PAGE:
How "related posts" plugins reduce bounce rate
January 20, 2012
An quick SEO experiment of mine has come to a very clear, definite conclusion, perhaps surprising only for its extremity – internal linking plugins have a huge effect on bounce rate.
I knew that installing an internal link plugin would drop my bounce rate. My bounce rate had been atrocious for the entire lifespan of my blog, and I just never got around to doing anything about it until January 10. I thought it would drop my bounce rate to 50%, 30%, something reasonable like that. ”Good” bounce rates are said to be below 30%.
The plugins exceeded my expectations, and dropped below 5%, often hovering around 2%. Minuscule.
What is bounce rate?
Bounce rate, for those that aren’t aware, is the percentage of visitors to a website who exit the site before visiting any other pages. It means visitors hit the landing page and then “bounce” out. A high bounce rate, say, of 99%, means that almost every single visitor to a website left after only seeing the landing page, or the page receiving the link. Maybe they read a few lines of text, or laughed at a picture of cats, but they clicked away immediately, before seeing what else the site had to offer. A low bounce rate, like 4%, means that most of the traffic to a website visited at least one other page on that site. (Here’s an infographic that explains bounce rate in more detail)
If you run a blog, and you don’t link to your own content at the end of posts, I’d highly recommend changing course. Your readers would likely prefer it, too, because they’ll get to more easily click through your content.
Why are related-link plugins so effective?
Related link plugins work so well because they reduce the cost of clicking through a website. Clicks are extremely expensive for websites.
Users understand that clicking is a necessary aspect of using a computer, but people surf the web in a hurry. Users are used to being able to click once for anything. The cost of the second click is enormous, and because most of my content (before January 10, 2012) was hidden behind a second click, it wasn’t being viewed by users.
Simple little SEO fixes like this have a huge effect on your traffic, and they don’t take long to set up.
Linkwithin Vs. YARPP: Which most improves SEO?
Linkwithin does the job, no one denies that. The graph above supports this, too.
Where LinkWithin falls short is that it does a trick with all of your links. When a visitor to a website clicks an internal link, LinkWithin first links to itself, and then redirects to the user’s desired page. It’s a way for them to “parasite” on your traffic, and it benefits them immensely in terms of monetization. Further, LinkWithin has the power to control all of your internal links! Since all of your traffic first flows to them, and then back to you, LinkWithin is literally rerouting the circulatory system of your website to flow through their body.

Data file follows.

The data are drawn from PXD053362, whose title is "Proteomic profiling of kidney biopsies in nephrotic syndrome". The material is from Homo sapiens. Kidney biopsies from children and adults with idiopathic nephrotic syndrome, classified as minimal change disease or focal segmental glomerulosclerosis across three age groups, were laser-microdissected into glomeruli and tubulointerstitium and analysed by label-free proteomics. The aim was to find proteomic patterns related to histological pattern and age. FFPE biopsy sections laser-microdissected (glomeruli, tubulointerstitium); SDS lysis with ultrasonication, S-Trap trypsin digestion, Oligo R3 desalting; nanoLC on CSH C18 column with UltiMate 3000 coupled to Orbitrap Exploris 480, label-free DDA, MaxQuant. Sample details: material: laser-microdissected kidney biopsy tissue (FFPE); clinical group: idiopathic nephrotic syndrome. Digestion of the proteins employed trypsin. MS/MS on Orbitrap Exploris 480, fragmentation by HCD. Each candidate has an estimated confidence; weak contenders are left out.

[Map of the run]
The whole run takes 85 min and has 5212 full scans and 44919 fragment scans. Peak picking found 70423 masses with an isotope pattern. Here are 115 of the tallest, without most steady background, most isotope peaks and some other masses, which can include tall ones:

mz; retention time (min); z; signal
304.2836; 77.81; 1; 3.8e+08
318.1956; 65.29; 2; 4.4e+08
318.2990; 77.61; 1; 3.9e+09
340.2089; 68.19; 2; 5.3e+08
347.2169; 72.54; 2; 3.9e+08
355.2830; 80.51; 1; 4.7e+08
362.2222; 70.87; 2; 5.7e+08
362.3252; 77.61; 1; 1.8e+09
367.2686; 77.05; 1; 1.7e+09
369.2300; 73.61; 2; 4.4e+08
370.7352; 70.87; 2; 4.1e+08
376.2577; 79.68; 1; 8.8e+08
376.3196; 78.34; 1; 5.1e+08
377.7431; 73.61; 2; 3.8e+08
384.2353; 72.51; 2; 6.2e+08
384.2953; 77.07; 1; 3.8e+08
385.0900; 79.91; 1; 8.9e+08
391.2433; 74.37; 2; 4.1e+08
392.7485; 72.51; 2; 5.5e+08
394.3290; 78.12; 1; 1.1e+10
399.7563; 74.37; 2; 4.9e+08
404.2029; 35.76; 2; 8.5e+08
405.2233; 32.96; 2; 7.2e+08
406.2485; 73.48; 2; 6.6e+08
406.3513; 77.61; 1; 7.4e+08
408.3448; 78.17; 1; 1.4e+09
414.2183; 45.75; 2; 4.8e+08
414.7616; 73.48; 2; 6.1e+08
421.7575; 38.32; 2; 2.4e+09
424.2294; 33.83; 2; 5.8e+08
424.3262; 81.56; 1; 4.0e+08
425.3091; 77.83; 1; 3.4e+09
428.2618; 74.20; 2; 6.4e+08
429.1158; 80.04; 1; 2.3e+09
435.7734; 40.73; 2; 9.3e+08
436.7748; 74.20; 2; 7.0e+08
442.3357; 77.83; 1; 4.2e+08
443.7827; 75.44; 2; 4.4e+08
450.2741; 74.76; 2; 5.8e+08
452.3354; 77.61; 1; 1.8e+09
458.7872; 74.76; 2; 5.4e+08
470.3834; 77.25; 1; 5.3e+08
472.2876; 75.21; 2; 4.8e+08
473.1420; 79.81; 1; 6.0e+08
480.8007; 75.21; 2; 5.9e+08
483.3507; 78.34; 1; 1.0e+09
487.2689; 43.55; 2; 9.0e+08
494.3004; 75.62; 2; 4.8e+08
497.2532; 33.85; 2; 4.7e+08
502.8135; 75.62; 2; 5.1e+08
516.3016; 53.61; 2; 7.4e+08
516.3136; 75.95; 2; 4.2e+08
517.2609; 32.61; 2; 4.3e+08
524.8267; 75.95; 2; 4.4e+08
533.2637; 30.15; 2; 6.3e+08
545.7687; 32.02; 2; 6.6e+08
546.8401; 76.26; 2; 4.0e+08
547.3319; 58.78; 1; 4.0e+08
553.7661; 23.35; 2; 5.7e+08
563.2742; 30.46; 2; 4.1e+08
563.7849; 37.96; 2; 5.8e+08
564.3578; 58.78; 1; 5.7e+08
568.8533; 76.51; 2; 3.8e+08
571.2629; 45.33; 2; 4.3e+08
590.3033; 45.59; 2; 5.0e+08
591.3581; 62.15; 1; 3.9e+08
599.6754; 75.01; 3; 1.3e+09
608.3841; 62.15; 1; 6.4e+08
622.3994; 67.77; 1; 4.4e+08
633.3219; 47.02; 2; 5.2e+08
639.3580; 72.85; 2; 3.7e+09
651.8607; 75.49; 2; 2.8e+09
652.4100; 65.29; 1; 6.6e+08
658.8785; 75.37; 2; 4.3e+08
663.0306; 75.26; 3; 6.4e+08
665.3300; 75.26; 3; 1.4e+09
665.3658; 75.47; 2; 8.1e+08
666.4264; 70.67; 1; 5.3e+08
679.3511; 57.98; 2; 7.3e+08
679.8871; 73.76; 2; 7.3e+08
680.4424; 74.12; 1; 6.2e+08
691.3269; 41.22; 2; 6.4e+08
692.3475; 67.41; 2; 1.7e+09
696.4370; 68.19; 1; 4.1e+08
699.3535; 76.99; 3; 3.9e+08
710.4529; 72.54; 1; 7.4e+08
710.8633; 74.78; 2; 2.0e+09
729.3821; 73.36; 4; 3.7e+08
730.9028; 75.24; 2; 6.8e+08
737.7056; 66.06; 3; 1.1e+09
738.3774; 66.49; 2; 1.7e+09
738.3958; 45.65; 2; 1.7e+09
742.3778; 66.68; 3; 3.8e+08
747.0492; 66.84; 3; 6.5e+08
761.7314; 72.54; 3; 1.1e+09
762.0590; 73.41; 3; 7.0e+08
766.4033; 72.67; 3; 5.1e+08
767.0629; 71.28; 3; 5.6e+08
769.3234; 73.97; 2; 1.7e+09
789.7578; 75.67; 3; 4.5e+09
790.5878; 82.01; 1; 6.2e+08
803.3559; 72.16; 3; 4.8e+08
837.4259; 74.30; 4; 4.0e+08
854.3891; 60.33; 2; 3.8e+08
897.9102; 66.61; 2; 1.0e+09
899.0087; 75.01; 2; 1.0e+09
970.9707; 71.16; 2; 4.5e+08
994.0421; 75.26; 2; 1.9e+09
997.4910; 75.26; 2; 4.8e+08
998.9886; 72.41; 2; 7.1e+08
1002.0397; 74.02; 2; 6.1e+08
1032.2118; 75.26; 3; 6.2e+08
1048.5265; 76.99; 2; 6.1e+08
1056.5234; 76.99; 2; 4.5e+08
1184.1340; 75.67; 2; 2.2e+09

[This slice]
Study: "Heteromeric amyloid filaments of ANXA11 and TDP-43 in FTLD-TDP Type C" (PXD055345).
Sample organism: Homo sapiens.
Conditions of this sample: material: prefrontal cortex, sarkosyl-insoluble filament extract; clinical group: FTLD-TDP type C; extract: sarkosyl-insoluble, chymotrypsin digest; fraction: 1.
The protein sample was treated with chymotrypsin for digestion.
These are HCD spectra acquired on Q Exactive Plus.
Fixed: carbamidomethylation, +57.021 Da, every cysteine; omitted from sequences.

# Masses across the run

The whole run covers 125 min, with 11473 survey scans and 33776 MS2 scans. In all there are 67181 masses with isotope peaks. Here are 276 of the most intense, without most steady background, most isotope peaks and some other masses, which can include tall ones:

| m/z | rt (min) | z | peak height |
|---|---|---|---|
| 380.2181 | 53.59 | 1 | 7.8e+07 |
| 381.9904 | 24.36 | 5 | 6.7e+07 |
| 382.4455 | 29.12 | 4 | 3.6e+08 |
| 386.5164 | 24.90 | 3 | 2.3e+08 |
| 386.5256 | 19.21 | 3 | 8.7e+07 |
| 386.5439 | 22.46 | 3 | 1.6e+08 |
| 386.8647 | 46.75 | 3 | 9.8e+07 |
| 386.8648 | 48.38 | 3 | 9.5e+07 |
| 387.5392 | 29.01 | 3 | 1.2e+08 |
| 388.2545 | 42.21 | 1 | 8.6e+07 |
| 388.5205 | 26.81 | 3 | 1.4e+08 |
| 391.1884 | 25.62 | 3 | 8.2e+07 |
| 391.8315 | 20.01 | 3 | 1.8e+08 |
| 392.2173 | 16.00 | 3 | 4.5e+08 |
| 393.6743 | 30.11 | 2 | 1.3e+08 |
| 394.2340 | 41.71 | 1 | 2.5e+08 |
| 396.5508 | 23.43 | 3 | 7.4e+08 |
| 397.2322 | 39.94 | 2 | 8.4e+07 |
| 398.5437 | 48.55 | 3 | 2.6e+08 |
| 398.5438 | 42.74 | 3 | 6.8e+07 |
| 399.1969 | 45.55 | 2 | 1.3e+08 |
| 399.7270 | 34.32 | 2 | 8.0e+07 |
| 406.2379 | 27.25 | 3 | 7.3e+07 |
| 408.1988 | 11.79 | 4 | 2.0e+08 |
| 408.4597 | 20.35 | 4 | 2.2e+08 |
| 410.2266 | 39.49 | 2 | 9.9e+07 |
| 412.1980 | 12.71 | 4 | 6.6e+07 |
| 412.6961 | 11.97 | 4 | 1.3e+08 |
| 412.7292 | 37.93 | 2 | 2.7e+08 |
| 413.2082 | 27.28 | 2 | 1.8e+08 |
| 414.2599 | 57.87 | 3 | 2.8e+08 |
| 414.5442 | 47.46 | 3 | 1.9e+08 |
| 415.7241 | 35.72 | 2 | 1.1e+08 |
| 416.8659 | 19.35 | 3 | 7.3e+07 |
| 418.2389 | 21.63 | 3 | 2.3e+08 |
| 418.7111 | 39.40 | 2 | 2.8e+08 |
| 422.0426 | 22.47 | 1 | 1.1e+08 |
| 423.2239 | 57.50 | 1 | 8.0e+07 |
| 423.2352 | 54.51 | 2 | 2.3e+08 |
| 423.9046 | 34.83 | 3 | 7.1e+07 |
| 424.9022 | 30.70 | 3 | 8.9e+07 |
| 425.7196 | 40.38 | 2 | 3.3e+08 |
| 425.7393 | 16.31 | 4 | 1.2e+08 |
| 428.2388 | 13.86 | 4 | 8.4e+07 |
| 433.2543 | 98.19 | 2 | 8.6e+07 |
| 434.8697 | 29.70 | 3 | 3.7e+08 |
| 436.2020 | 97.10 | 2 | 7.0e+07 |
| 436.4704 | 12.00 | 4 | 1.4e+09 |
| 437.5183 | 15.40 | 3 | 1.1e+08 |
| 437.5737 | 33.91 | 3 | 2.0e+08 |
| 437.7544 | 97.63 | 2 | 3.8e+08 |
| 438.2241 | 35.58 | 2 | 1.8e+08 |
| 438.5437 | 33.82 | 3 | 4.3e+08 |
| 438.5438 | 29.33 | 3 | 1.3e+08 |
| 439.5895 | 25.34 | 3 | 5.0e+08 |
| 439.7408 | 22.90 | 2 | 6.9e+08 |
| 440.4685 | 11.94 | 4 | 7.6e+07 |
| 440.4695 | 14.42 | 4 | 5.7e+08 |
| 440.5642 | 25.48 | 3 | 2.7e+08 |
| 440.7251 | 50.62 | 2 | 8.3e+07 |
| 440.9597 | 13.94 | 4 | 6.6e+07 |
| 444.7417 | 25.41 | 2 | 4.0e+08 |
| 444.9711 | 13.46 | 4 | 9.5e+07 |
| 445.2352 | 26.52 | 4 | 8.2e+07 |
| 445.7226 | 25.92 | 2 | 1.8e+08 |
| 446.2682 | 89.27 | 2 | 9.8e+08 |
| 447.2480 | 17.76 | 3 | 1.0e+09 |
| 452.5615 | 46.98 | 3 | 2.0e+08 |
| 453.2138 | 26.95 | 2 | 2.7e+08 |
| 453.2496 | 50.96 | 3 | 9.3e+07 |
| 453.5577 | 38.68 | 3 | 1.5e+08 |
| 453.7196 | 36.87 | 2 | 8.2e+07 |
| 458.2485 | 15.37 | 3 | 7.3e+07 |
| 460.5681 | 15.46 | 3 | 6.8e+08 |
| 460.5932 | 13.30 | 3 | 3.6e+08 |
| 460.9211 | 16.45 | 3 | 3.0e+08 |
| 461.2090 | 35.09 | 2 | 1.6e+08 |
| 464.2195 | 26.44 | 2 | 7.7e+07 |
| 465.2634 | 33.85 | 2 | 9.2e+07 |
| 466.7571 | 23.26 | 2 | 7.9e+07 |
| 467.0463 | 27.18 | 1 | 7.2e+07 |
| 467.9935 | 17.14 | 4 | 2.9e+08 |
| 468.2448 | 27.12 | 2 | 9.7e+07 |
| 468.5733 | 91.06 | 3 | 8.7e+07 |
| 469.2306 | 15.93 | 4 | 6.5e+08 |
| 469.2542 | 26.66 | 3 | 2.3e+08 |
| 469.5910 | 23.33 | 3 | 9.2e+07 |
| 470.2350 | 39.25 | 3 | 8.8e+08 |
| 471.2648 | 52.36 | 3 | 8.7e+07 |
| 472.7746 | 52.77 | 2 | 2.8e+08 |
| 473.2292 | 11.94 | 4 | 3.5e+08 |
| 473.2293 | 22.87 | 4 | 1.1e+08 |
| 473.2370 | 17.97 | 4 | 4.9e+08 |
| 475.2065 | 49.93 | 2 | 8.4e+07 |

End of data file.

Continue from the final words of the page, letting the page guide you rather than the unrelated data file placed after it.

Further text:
YARPP is much better plugin, because it lets you keep all your own internal links. YARPP does have weaknesses, because it doesn’t display an image, just the title. Ideal, in my mind, would be to have a thumbnail of any image in the article displayed next to the title. Further, YARPP doesn’t let you alter exactly which related posts will display. Instead, it uses a complex algorithm which searches your text much like a search engine, and using that information, it determines which posts are related. This algorithm is adjustable, which is nice, but only in an indirect way. Finally, YARPP (for me) is stuck on a setting which displays its own “relevancy” rating. In my opinion, this is more of a back-end issue, not something to show users. It’s somewhat like describing to restaurant patrons the appearance of the delivery truck in which their food arrived earlier that day.
The ideal related-posts plugin, which does not exist, to my knowledge, would be YARPP with the following features
1.) allows the author of the post to easily select which image will be used as a thumbnail for the related posts preview
2.) offers suggestions to the author of the post on which related posts to display, but allows the author to change these to any desired post
3.) allows the author to edit the description and title of the related post preview, displayed at the end of an article (for example, the author would be able to remove the relevancy rating which displays next to the title for posts)
Happy blogging everyone, and I wish you all the best!